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|GEMINI (Sôseiji) (director/writer: Shinya Tsukamoto; screenwriter: from the novel by Rampo Edogawa; cinematographer: Shinya Tsukamoto; editor: Shinya Tsukamoto; music: Chu Ishikawa; cast: Masahiro Motoki (Dr Yukio Daitokuji/Sutekichi), Ryo (Rin), Yasutaka Tsutsui (Yukio's father), Shiho Fujimura (Yukio's mother); Runtime: 84; MPAA Rating: NR; producer: Futoshi Nishimura; Image Entertainment; 1999-Japan-in Japanese with English subtitles)|
Reviewed by Dennis Schwartz
Cult filmmaker Shinya Tsukamoto ("Tokyo Fist"/"Bullet Ballet "/"Tetsuo: The Iron Man") directs the disturbing ghoulish film Gemini, that translates to mean twins and plays out as a period costume drama. It's loosely based on the Edogawa Rampo story from the 1920s "The Twins," that's set in the late Meiji era (1868-1912).
Dr Yukio Daitokuji (Masahiro Motoki) has returned from the war front and has won many medals for his service. The suave doctor has taken over the successful practice from his wealthy father, and is cheered by his fellow aristocrats. They live in a palatial home, in the suburbs of Tokyo, that is kept like a fortress, as the family despises the slum dwellers from a nearby ghetto. Yukio's pretty wife Rin (Ryo) has no memory of her past, and is not fully trusted by his snobby parents. Yukio discovered her naked by the bank of a river during a fire. The wealthy family is concerned about the plague hitting the ghetto and the arrogant Yukio only treats patients from his same class. Things take a strange turn when a mysterious doppelganger, dressed as a cart-wheeling wolfman, suddenly appears out of nowhere and kills both of his parents at different time periods. He then pushes Yukio down the family garden well and leaves him trapped there, keeping him barely alive with scraps of food. The double takes his place and takes up his married position with Rin. The double shocks Yukio by later telling him that he is Sutekichi, his long-lost twin brother. He tells of being cast aside at birth due to a prominent snake-like scar on his leg and was raised by the neighboring slum dwellers. He then tells him that Rin's a beggar woman from the slums, and represents the kind of woman Yukio most detests. Also that she was faking her memory loss and was once his lover. The double is also pissed he was cheated out of his birthrights (which sounds like a biblical story in the OT).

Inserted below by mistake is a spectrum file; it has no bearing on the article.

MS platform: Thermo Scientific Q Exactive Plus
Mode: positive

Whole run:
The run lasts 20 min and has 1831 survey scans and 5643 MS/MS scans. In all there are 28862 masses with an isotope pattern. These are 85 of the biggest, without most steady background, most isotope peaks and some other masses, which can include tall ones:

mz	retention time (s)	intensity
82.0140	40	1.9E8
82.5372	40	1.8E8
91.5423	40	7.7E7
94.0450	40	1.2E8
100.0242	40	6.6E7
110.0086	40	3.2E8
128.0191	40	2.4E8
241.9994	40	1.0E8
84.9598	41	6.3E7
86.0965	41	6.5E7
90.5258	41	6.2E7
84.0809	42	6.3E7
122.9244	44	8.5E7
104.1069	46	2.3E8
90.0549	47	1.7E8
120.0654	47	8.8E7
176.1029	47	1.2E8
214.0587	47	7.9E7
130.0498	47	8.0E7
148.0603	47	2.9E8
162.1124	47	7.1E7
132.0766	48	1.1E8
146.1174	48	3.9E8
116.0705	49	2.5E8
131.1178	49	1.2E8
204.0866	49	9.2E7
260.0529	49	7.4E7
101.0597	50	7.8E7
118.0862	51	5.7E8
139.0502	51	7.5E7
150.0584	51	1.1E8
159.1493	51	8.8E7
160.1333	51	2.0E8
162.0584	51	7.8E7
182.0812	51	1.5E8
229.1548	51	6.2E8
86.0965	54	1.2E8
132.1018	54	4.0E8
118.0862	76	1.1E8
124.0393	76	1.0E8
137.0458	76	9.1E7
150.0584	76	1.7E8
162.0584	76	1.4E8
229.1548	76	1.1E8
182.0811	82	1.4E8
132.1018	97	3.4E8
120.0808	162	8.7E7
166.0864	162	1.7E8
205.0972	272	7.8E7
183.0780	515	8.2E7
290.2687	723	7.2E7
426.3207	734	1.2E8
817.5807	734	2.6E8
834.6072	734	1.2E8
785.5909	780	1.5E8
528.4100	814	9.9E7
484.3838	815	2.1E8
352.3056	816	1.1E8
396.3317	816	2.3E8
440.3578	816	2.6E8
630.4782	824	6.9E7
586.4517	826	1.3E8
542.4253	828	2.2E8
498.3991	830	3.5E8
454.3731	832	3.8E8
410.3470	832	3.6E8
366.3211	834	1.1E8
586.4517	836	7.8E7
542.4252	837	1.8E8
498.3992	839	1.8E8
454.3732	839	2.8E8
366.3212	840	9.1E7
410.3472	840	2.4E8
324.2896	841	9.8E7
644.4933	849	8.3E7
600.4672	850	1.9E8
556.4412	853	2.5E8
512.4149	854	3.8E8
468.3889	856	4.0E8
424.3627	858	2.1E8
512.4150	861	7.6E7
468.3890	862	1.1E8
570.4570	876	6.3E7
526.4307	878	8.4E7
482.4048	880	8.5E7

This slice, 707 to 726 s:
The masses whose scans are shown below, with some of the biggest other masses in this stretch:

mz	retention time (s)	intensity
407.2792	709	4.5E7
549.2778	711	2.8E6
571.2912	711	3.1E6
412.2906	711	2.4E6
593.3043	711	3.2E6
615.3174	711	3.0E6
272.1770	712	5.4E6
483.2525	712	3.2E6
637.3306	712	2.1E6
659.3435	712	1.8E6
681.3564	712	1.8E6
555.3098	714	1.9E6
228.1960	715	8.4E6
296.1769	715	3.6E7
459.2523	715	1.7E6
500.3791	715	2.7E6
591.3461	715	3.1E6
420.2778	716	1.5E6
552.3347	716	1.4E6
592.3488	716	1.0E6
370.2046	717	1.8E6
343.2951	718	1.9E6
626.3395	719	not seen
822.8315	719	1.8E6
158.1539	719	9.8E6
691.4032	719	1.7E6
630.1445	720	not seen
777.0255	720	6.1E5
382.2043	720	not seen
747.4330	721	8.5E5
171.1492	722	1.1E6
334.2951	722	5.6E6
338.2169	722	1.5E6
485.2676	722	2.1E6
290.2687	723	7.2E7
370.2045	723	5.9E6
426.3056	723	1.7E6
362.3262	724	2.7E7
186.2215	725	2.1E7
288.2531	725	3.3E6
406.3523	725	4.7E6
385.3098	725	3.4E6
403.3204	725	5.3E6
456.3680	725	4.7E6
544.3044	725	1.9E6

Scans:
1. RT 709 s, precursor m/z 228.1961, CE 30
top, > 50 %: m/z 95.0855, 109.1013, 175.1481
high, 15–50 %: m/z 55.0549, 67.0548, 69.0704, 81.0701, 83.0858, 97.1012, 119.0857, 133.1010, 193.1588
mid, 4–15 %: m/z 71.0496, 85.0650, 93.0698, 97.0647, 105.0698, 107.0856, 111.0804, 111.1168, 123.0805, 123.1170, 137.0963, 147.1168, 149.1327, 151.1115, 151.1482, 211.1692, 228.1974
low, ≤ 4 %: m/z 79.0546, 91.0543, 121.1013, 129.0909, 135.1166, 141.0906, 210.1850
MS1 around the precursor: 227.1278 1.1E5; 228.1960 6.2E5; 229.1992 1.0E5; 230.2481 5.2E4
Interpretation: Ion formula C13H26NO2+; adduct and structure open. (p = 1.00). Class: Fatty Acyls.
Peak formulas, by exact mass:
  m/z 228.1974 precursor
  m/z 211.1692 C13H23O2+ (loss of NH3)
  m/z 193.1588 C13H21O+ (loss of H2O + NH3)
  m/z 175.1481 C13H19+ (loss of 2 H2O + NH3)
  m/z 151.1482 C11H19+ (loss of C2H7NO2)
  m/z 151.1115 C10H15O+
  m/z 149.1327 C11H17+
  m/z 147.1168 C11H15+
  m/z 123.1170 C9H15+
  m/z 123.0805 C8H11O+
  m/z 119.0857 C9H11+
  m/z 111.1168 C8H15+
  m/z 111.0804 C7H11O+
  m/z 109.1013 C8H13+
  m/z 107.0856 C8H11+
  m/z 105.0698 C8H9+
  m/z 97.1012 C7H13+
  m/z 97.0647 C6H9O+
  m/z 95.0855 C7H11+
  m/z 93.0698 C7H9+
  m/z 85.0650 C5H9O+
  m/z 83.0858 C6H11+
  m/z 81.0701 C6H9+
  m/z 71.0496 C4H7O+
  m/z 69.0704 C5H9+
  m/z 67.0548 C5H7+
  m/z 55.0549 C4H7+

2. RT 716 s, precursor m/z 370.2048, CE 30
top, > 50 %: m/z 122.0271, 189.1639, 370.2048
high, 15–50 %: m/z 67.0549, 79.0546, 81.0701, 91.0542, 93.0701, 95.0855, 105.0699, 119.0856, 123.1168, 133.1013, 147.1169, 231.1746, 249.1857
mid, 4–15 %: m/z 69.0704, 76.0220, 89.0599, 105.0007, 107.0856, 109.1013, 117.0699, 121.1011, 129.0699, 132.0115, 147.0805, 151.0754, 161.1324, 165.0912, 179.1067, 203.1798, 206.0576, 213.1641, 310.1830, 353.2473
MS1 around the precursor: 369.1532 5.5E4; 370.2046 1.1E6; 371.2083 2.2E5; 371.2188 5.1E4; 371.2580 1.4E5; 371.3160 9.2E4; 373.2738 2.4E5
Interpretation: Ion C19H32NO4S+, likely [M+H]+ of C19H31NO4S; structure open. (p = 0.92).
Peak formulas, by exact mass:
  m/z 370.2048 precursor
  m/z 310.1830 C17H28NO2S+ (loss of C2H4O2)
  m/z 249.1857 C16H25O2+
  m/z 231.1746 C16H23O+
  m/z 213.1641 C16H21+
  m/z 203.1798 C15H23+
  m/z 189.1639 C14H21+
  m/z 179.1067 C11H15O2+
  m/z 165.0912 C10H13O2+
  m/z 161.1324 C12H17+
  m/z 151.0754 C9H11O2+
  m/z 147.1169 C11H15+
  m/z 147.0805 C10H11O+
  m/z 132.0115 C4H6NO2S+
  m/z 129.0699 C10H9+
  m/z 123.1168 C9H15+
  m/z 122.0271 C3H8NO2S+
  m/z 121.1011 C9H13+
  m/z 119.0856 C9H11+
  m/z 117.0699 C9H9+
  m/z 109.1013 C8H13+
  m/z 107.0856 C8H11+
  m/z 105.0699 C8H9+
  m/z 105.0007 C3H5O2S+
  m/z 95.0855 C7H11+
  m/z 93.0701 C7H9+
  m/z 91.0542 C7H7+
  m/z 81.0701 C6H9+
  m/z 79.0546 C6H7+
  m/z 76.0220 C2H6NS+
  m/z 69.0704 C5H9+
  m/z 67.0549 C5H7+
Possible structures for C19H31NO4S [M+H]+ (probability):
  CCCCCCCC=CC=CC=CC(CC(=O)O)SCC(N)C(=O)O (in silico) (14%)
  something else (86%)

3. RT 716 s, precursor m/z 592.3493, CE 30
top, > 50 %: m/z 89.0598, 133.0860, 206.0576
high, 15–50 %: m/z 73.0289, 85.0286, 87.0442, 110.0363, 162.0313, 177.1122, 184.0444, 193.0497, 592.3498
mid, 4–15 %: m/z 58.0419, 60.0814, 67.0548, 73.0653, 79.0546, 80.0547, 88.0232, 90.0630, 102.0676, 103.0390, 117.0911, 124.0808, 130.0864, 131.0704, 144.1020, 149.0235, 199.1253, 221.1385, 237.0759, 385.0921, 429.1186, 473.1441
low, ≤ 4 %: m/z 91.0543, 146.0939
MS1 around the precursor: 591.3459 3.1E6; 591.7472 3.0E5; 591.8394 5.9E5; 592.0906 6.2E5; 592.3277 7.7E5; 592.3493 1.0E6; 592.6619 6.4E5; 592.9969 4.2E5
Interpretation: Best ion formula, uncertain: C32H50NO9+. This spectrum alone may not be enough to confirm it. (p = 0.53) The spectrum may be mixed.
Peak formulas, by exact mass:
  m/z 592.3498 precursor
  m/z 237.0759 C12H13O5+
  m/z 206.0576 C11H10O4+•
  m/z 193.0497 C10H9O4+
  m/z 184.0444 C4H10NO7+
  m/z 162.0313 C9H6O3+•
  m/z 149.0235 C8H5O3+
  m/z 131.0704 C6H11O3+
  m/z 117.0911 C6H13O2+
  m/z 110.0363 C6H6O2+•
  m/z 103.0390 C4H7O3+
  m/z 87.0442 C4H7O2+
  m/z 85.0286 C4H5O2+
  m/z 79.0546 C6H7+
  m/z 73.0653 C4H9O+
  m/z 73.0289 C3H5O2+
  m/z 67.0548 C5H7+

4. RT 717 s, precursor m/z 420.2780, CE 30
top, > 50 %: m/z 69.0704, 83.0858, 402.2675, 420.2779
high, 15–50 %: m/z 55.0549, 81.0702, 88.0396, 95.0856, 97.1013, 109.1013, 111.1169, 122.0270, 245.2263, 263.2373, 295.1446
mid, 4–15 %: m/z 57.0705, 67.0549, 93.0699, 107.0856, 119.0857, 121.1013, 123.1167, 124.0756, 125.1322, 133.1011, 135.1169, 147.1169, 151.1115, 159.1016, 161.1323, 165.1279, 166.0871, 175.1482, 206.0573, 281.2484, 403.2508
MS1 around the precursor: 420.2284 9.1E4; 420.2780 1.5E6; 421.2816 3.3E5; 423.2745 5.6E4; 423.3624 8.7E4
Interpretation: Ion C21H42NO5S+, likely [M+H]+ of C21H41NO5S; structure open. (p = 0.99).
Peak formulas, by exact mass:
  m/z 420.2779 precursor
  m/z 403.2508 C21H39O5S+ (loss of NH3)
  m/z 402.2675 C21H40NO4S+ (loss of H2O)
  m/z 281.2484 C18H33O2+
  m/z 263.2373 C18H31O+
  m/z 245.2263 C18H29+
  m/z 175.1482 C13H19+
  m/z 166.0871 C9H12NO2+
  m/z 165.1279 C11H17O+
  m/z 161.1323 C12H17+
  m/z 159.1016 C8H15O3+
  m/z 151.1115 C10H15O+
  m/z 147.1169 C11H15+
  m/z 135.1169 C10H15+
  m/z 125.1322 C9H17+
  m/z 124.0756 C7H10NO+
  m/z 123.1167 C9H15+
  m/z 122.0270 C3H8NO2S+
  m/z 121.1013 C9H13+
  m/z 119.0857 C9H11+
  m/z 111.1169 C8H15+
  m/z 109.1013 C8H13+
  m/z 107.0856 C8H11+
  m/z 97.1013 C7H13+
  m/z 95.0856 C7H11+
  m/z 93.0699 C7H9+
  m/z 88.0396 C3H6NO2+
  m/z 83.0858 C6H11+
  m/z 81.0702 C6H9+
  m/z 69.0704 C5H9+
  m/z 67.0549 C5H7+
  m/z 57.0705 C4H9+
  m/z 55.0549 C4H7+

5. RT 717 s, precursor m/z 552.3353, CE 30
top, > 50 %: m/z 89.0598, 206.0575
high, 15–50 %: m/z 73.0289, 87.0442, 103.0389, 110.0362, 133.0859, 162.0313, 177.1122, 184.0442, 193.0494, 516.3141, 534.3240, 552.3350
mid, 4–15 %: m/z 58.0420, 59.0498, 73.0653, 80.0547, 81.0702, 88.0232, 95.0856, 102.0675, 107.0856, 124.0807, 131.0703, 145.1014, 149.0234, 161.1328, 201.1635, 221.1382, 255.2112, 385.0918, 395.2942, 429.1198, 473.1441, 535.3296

The animalistic sibling rivalry is used to show the contradiction within the human self. Tsukamoto's aim is to explore such things as love, the depths of human depravity, the class struggle, the "sins of our fathers" and sibling conflicts. It's a visually pleasing stylistic presentation (with many odd shots reminding one of a Peter Greenaway film) and a chilling psychological tale, that evokes the social conditions that Rampo was noted for writing about. For Tsukamoto, the kind of true love that signals hope for humanity comes from descending into hell and surviving.
REVIEWED ON 11/23/2007 GRADE: B-
Dennis Schwartz: "Ozus' World Movie Reviews"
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